Equipment List and Operating Conditions:|
Segmented Inverted Vee with jumpered insulators to select the operating band. The antenna was up 45 feet on a telescoping pole with a halliard for quick lowering and raising.
2 Meter Antenna: 5/8ths wave vertical.
12 Volt RV Battery recharged twice using jumper cables to a Dodge Caravan.
HF Transceiver: Icom 730
2-Meter Transceiver: Kenwood TM 241A
Terminal Node Controller (TNC): AEA PK-232MBX
Lap Top Computer: IBM PS-Note 486/25MHz, 20MB RAM, Windows 3.11
TNC Software: XPCOM used for CW, packet and RTTY.
Logging Software: Digi-Ham'S Logbook by W7DHS.
Shelter: A Coleman tent trailer.
Band conditions were good on all bands, even 10 meters! Stations all over the country were being heard much of the time on ten. They say it was "Sporadic E." But you know, the thing that really amazes me each year is that Field Day seems to "open up" bands that were dead. Just listen to 15 meters before and after Field Day. Typically you hear a smattering of signals, mostly from Latin America. But on Field Day the band is usually full with signals from all over the country. At least that's my perspective from Northwest Oregon.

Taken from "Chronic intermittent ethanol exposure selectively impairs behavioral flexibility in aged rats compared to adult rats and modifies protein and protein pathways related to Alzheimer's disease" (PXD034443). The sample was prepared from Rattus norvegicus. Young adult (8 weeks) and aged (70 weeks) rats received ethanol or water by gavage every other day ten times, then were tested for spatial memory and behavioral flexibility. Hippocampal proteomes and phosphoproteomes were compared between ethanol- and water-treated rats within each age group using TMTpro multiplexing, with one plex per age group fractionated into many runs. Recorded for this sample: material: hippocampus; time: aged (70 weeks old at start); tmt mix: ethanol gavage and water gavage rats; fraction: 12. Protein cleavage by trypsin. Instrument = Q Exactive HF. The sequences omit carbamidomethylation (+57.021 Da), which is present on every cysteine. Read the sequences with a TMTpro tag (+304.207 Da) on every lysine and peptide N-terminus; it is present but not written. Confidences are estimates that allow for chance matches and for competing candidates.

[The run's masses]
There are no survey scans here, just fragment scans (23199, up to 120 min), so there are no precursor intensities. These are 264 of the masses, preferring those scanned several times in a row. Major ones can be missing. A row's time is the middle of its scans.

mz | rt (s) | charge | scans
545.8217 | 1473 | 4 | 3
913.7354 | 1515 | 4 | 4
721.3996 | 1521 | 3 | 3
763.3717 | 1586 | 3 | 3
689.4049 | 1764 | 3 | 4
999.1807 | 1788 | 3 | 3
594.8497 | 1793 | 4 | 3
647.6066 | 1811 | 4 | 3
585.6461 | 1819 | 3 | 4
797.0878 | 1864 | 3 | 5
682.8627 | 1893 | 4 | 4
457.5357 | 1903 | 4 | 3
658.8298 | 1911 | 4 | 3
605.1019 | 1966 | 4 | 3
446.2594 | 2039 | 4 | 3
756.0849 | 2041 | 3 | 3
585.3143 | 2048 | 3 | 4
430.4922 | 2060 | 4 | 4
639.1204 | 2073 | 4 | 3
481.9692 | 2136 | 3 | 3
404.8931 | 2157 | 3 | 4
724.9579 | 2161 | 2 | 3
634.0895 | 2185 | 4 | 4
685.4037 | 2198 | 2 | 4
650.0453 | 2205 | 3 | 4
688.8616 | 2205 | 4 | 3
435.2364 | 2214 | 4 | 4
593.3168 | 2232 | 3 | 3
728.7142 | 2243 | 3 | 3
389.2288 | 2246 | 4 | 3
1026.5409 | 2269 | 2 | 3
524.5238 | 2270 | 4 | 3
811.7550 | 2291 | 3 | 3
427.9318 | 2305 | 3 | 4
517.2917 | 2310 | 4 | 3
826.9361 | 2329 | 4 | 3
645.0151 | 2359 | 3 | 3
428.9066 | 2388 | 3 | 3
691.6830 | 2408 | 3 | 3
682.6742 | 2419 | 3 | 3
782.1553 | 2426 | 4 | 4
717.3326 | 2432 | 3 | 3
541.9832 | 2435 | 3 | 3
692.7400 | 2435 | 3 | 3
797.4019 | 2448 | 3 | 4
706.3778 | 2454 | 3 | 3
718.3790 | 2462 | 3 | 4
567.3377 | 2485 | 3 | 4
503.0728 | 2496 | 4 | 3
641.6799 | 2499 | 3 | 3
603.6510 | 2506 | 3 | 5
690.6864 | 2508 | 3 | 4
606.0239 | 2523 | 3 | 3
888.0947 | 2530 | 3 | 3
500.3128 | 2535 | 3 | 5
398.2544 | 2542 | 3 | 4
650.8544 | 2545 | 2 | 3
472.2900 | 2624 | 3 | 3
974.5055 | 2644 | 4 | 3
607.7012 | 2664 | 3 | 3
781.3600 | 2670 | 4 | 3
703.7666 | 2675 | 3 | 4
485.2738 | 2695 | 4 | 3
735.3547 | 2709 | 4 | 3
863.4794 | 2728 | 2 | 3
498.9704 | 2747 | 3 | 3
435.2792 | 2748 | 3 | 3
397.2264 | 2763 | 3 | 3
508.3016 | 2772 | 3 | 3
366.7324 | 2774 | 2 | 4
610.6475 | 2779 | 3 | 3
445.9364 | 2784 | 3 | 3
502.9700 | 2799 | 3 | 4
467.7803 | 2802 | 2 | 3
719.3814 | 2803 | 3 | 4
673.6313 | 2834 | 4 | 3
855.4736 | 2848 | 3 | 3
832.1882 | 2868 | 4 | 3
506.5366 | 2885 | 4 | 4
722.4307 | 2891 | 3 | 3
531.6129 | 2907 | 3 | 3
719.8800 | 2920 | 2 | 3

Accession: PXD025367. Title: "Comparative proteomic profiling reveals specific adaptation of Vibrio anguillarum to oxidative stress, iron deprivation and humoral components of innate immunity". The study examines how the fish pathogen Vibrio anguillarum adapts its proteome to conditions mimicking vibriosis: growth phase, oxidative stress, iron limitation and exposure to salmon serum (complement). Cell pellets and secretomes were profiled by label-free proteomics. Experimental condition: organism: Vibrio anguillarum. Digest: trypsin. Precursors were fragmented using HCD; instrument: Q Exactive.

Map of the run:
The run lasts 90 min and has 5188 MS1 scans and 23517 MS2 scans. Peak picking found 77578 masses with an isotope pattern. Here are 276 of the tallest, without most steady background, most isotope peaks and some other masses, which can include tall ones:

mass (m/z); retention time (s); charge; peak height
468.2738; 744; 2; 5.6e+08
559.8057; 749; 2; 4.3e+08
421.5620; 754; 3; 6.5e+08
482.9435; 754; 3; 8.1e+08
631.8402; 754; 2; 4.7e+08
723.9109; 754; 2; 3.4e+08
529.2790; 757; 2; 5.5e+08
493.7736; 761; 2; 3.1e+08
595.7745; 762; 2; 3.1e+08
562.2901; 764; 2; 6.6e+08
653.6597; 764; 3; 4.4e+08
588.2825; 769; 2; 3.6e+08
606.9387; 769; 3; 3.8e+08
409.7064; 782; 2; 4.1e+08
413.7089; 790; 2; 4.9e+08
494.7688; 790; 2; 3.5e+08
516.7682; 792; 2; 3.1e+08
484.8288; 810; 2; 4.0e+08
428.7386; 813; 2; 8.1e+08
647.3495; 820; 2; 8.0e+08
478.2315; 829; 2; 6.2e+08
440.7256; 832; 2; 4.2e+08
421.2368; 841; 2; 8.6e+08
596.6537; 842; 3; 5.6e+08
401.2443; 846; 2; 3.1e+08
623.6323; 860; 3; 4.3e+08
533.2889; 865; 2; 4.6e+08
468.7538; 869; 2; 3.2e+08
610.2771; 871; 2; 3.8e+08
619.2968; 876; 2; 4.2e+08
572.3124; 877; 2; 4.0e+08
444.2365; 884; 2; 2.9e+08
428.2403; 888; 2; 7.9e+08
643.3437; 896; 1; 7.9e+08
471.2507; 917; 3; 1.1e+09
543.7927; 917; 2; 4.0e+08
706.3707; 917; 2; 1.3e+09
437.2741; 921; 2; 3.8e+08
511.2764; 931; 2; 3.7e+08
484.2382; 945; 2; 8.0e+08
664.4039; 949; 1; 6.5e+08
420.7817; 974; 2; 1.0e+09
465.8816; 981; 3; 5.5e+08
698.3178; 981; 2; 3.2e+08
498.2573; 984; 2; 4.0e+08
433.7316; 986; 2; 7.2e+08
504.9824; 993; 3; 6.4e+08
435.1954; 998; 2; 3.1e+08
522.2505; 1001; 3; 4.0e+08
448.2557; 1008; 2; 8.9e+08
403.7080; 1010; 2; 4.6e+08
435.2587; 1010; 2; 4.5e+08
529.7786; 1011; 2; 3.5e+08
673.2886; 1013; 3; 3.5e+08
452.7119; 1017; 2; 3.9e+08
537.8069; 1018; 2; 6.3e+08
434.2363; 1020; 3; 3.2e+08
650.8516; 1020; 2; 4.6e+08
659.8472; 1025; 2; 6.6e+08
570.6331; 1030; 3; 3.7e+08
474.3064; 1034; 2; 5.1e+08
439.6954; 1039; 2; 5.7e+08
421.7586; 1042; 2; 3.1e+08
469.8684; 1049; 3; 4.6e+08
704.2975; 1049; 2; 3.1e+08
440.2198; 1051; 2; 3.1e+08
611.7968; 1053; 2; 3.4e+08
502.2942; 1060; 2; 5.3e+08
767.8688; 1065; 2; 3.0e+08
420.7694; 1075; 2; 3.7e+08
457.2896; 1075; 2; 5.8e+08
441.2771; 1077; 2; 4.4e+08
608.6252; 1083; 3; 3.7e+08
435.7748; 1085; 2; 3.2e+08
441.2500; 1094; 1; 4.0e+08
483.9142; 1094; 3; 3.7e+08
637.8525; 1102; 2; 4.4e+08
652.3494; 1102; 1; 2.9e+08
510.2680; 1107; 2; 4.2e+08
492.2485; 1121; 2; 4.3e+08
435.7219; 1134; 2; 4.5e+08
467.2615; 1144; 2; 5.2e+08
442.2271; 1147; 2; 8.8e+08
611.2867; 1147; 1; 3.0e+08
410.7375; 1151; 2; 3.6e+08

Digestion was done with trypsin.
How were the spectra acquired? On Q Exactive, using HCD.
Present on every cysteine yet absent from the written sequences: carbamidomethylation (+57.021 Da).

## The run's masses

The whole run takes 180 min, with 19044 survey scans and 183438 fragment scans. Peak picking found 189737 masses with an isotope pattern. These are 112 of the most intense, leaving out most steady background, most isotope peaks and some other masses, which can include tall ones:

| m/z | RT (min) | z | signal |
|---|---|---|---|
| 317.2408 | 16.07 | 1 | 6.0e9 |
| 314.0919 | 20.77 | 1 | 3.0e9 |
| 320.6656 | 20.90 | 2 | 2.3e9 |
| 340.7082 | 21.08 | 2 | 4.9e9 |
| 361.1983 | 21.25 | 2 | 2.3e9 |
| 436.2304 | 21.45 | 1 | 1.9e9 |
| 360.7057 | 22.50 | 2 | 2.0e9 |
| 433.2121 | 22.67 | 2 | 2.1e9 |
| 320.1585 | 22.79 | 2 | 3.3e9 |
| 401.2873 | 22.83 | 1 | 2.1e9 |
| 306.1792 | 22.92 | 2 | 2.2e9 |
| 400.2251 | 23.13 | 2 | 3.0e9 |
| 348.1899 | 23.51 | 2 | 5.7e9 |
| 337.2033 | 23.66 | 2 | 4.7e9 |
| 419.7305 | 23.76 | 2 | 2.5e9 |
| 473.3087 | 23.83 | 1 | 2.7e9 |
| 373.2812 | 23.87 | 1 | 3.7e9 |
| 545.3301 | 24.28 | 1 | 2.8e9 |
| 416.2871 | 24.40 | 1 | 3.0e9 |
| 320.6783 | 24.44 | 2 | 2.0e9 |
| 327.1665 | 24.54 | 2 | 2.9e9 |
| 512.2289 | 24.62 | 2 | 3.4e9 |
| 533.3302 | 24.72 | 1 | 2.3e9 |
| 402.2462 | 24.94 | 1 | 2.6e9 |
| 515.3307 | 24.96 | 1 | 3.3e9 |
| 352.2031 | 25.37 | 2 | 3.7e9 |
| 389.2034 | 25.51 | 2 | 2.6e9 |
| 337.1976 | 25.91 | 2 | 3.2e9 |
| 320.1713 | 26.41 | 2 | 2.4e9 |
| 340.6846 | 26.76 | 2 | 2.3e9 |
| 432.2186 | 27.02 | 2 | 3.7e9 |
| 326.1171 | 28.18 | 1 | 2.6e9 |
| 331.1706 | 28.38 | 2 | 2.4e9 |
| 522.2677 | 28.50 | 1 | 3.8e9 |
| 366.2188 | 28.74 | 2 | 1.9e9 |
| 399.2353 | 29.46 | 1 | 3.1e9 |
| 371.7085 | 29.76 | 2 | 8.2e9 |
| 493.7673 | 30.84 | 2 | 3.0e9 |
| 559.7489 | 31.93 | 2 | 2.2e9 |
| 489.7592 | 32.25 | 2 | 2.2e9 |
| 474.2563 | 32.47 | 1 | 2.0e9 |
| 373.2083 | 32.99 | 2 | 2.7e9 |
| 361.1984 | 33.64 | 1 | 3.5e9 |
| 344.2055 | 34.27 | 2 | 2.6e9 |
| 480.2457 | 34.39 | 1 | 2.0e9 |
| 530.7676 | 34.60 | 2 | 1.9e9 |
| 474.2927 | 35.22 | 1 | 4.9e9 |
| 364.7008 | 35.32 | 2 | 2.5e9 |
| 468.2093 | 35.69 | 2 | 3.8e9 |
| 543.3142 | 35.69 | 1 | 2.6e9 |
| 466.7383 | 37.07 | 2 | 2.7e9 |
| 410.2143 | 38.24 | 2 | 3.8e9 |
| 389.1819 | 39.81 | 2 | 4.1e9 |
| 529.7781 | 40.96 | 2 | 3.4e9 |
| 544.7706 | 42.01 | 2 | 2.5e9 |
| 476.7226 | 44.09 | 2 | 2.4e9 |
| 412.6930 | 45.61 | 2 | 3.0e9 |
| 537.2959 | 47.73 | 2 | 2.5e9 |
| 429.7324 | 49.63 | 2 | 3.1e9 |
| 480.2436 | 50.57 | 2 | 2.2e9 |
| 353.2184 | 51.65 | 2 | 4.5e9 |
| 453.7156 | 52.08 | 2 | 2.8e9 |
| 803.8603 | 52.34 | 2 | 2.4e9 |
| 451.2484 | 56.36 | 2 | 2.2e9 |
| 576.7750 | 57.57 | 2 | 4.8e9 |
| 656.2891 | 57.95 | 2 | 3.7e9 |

For the second year in a row, I have worked the RS-12 satellite on Field Day. That's a 100-point bonus!
If you check the description of my RS-12 set-up, you might find it interesting.
My score? Thought you'd never ask. It's improving. I made 275 QSO points total on phone and CW. With other multipliers and bonus points I figure my total score is 850, probably somewhere near midpoint of the scores in my class.
How do some of those one-person stations make over 2000 points? I can see where I can do much better, but not twice as good. Maybe I need the 5X multiplier of QRP and yagi on each band. But.... why become fanatical about it?